Swiss Wine Regions

Academie du Vin Coop Introductory Wine Course

Hey hey, it's been in the works for awhile now, but the Academie du Vin Coop Introductory Wine Course is now being offer in English. In addition a Discover Bordeaux Wine Class is also offered. Make sure to show up early and do the Aroma Training.

This is a two evening course, with the second class the following Thursday, November 03, 2011

An earlier review of this course: Academie du Vin Introductory Wine Course

October 27, 2011 - 18:30
Events Place: 
Academie du Vin, Zurich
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The Wine Grapes of Switzerland

Sylvaner

Originally from the Danube basin, Sylvaner is widely planted in well-exposed locations in Valais where it ripens later than Chasselas, producing wines with good body, bouquet and acidity. It is also used, although rarely, for late harvest wine.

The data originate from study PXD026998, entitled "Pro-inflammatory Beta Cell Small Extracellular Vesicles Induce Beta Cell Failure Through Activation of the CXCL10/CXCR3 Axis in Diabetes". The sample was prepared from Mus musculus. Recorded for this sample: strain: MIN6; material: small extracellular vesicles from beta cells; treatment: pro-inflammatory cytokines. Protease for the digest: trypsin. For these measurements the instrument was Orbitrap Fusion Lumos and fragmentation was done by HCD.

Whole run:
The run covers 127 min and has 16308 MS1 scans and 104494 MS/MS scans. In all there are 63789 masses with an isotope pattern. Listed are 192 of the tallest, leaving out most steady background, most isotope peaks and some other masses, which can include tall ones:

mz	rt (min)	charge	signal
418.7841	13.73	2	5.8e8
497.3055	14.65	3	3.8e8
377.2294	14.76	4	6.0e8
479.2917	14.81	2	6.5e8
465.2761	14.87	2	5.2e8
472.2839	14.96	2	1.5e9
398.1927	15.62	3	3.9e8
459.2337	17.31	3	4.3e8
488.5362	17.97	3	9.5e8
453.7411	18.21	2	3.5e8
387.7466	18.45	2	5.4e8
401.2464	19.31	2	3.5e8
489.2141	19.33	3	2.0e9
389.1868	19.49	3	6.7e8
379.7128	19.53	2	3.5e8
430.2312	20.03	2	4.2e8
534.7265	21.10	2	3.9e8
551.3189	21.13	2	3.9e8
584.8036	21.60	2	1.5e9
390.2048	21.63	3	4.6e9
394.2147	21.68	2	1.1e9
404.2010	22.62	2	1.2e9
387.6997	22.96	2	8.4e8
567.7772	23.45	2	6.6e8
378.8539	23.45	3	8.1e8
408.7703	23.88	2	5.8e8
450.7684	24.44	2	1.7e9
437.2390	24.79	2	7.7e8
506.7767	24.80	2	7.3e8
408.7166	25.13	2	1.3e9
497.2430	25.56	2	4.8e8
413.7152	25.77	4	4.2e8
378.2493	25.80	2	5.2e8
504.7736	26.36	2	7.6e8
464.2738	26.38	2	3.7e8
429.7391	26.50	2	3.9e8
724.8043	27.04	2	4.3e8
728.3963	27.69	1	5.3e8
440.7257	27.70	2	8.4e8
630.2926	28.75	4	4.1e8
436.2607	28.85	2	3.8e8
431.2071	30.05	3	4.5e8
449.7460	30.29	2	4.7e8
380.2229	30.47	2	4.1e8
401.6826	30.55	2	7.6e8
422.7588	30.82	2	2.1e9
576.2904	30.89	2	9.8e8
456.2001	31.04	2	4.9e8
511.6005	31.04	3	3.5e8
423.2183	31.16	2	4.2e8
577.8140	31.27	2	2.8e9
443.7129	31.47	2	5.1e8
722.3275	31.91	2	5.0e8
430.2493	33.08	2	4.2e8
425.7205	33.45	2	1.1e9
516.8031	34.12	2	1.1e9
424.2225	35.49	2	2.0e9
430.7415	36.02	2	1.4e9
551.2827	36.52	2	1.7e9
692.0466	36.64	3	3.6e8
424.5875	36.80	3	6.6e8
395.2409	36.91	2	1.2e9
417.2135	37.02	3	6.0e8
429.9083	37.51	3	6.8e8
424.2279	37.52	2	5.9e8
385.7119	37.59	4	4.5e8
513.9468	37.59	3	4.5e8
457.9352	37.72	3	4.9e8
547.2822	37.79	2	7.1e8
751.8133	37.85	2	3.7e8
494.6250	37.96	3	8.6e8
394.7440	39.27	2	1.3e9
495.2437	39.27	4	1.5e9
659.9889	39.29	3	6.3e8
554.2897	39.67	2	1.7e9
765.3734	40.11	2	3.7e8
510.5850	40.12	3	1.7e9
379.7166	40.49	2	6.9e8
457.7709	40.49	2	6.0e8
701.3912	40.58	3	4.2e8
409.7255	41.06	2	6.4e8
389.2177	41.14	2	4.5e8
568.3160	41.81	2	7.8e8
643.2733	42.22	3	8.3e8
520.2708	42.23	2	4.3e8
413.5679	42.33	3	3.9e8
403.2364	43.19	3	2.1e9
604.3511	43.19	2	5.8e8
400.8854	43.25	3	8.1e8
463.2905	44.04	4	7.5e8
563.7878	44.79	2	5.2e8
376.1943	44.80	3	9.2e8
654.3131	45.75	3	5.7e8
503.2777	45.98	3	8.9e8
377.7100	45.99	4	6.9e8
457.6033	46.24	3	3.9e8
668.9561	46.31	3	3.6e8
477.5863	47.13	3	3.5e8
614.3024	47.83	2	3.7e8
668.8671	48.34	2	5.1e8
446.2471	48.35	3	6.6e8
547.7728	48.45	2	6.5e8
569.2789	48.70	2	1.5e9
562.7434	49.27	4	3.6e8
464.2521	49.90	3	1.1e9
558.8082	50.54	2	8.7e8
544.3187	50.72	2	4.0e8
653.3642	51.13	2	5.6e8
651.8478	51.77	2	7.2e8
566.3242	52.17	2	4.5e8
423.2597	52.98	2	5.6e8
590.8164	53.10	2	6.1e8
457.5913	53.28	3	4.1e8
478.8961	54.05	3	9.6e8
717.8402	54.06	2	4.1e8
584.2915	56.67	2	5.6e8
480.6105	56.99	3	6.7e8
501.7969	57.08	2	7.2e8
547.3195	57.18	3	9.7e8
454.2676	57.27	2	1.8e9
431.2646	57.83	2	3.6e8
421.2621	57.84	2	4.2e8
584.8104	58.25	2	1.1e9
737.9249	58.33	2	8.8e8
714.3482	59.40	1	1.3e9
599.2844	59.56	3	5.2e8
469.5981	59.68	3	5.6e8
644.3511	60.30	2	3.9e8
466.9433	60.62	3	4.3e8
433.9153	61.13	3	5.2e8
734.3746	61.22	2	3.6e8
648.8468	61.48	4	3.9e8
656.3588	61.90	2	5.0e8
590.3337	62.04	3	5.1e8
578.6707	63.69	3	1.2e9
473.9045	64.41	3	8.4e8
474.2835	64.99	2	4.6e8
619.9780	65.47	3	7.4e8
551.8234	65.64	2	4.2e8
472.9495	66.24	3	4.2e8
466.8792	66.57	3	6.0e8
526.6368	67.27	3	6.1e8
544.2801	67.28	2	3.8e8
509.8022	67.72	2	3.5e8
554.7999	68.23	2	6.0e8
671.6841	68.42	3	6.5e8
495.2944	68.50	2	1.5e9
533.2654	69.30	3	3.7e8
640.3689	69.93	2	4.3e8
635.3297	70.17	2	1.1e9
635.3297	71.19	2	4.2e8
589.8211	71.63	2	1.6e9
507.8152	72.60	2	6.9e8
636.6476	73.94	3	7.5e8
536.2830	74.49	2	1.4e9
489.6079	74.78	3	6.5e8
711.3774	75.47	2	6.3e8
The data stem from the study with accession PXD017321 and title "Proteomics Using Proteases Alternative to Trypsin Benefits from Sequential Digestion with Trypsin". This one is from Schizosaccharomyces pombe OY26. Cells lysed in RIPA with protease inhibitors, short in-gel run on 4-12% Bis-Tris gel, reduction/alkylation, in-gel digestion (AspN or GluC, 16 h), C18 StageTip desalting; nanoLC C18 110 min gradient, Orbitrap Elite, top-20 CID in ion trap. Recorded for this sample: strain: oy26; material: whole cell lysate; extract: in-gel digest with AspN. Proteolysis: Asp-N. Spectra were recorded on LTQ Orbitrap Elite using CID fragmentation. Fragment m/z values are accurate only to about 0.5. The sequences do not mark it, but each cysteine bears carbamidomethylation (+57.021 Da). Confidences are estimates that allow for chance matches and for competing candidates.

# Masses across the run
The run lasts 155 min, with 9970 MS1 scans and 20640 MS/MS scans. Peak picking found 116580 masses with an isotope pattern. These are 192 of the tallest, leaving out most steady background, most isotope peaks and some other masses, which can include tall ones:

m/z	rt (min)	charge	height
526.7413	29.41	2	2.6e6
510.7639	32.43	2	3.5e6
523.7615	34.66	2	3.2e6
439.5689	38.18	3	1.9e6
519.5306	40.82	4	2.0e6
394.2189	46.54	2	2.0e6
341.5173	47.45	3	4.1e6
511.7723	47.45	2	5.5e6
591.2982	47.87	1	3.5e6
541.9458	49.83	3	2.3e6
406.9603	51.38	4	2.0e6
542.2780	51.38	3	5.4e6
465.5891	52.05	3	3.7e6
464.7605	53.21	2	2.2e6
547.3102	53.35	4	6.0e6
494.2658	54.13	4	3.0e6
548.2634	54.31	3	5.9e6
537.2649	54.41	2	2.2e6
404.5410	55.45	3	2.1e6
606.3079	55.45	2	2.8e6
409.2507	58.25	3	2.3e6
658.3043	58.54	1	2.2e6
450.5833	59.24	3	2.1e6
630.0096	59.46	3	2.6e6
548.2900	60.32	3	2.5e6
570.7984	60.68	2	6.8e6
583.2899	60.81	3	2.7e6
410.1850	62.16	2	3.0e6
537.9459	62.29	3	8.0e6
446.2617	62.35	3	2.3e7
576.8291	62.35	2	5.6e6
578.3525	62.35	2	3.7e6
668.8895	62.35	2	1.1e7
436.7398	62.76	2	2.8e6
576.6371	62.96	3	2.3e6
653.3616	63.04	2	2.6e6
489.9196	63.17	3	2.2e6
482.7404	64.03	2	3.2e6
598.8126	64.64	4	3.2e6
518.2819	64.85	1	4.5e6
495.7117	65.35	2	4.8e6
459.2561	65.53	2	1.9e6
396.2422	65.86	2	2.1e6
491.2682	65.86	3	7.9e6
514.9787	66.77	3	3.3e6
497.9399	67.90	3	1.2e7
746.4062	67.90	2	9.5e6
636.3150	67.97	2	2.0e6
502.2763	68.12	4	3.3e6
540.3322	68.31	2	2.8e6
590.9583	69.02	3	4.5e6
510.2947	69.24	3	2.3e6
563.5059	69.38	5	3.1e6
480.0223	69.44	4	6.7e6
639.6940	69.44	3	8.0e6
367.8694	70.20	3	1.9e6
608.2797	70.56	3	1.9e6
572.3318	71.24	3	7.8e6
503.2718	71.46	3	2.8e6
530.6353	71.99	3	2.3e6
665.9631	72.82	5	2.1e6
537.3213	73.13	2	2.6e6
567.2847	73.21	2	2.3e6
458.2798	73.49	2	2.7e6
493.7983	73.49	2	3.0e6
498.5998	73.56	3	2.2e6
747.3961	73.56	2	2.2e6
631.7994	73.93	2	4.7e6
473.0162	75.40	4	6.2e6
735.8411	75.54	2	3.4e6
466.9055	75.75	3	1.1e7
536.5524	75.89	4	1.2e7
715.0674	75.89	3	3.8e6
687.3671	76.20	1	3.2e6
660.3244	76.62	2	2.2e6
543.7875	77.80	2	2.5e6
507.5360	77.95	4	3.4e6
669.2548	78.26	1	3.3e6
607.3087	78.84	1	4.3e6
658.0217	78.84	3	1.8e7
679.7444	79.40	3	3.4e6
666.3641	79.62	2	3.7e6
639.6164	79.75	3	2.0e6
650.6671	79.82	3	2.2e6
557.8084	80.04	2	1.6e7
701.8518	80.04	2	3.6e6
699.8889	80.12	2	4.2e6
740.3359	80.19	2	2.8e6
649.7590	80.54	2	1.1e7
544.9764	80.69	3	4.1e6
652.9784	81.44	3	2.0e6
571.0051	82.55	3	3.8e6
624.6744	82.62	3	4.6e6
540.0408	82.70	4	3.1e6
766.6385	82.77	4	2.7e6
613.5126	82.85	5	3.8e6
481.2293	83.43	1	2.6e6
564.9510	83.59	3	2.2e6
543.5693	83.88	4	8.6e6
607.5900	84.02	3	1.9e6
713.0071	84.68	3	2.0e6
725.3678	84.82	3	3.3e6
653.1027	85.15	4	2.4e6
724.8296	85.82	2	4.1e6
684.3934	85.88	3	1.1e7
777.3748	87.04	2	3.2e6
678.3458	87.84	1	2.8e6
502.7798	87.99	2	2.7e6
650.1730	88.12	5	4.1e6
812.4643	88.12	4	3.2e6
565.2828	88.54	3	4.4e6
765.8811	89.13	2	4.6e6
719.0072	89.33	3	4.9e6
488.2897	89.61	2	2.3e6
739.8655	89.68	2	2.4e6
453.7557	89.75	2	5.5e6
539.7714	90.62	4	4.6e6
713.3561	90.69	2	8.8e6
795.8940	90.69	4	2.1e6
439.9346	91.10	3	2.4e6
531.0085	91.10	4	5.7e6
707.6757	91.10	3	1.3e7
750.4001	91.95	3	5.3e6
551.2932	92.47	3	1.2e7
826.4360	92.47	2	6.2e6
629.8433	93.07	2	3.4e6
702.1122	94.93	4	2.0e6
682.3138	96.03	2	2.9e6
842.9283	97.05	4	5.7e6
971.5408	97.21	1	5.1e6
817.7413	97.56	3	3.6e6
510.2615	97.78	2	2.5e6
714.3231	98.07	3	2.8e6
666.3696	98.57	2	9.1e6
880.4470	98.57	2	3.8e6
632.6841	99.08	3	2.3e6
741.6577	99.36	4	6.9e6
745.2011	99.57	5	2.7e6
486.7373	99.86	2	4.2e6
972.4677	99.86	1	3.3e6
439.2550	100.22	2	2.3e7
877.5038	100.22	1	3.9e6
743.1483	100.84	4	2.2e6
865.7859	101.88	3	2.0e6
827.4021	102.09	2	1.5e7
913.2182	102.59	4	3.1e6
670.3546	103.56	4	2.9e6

Heida

From France’s Franche-Compté region, Heida is a rarity that is grown in the high vineyards of Visperterminen (Upper Valais) with the help of the warm Foehn winds. Probably brought into Valais by the Ligurians during their retreat into the mountains.

Gewürztraminer

The name Gewürztraminer is obviously German, although the origin of the grape is the Tyrollean Alps, near the village of Termeno (Tramin) in Alto Adige, Italy. Gewürz is German for spice. The vine is evidently a pain in the ass to grow and does best in cooler climates. In Germany the wine of this grape is often made off-dry, in Alsace it’s dry and floral, and in Switzerland it produces a wide range. Gewürztraminer is one of the most pungent wine varietals and reasonably easy to identify with just your nose. It is one of the few wine that can hold its own with spicy Asian food.

Wine is a peep-hole on a man.

Alcaeus

Swiss Alps, cows, wine bottle and large clock face in Bern, Switzerland

Fine Swiss Wine

Discover Switzerland’s odd grapes, small producers, and eclectic tastes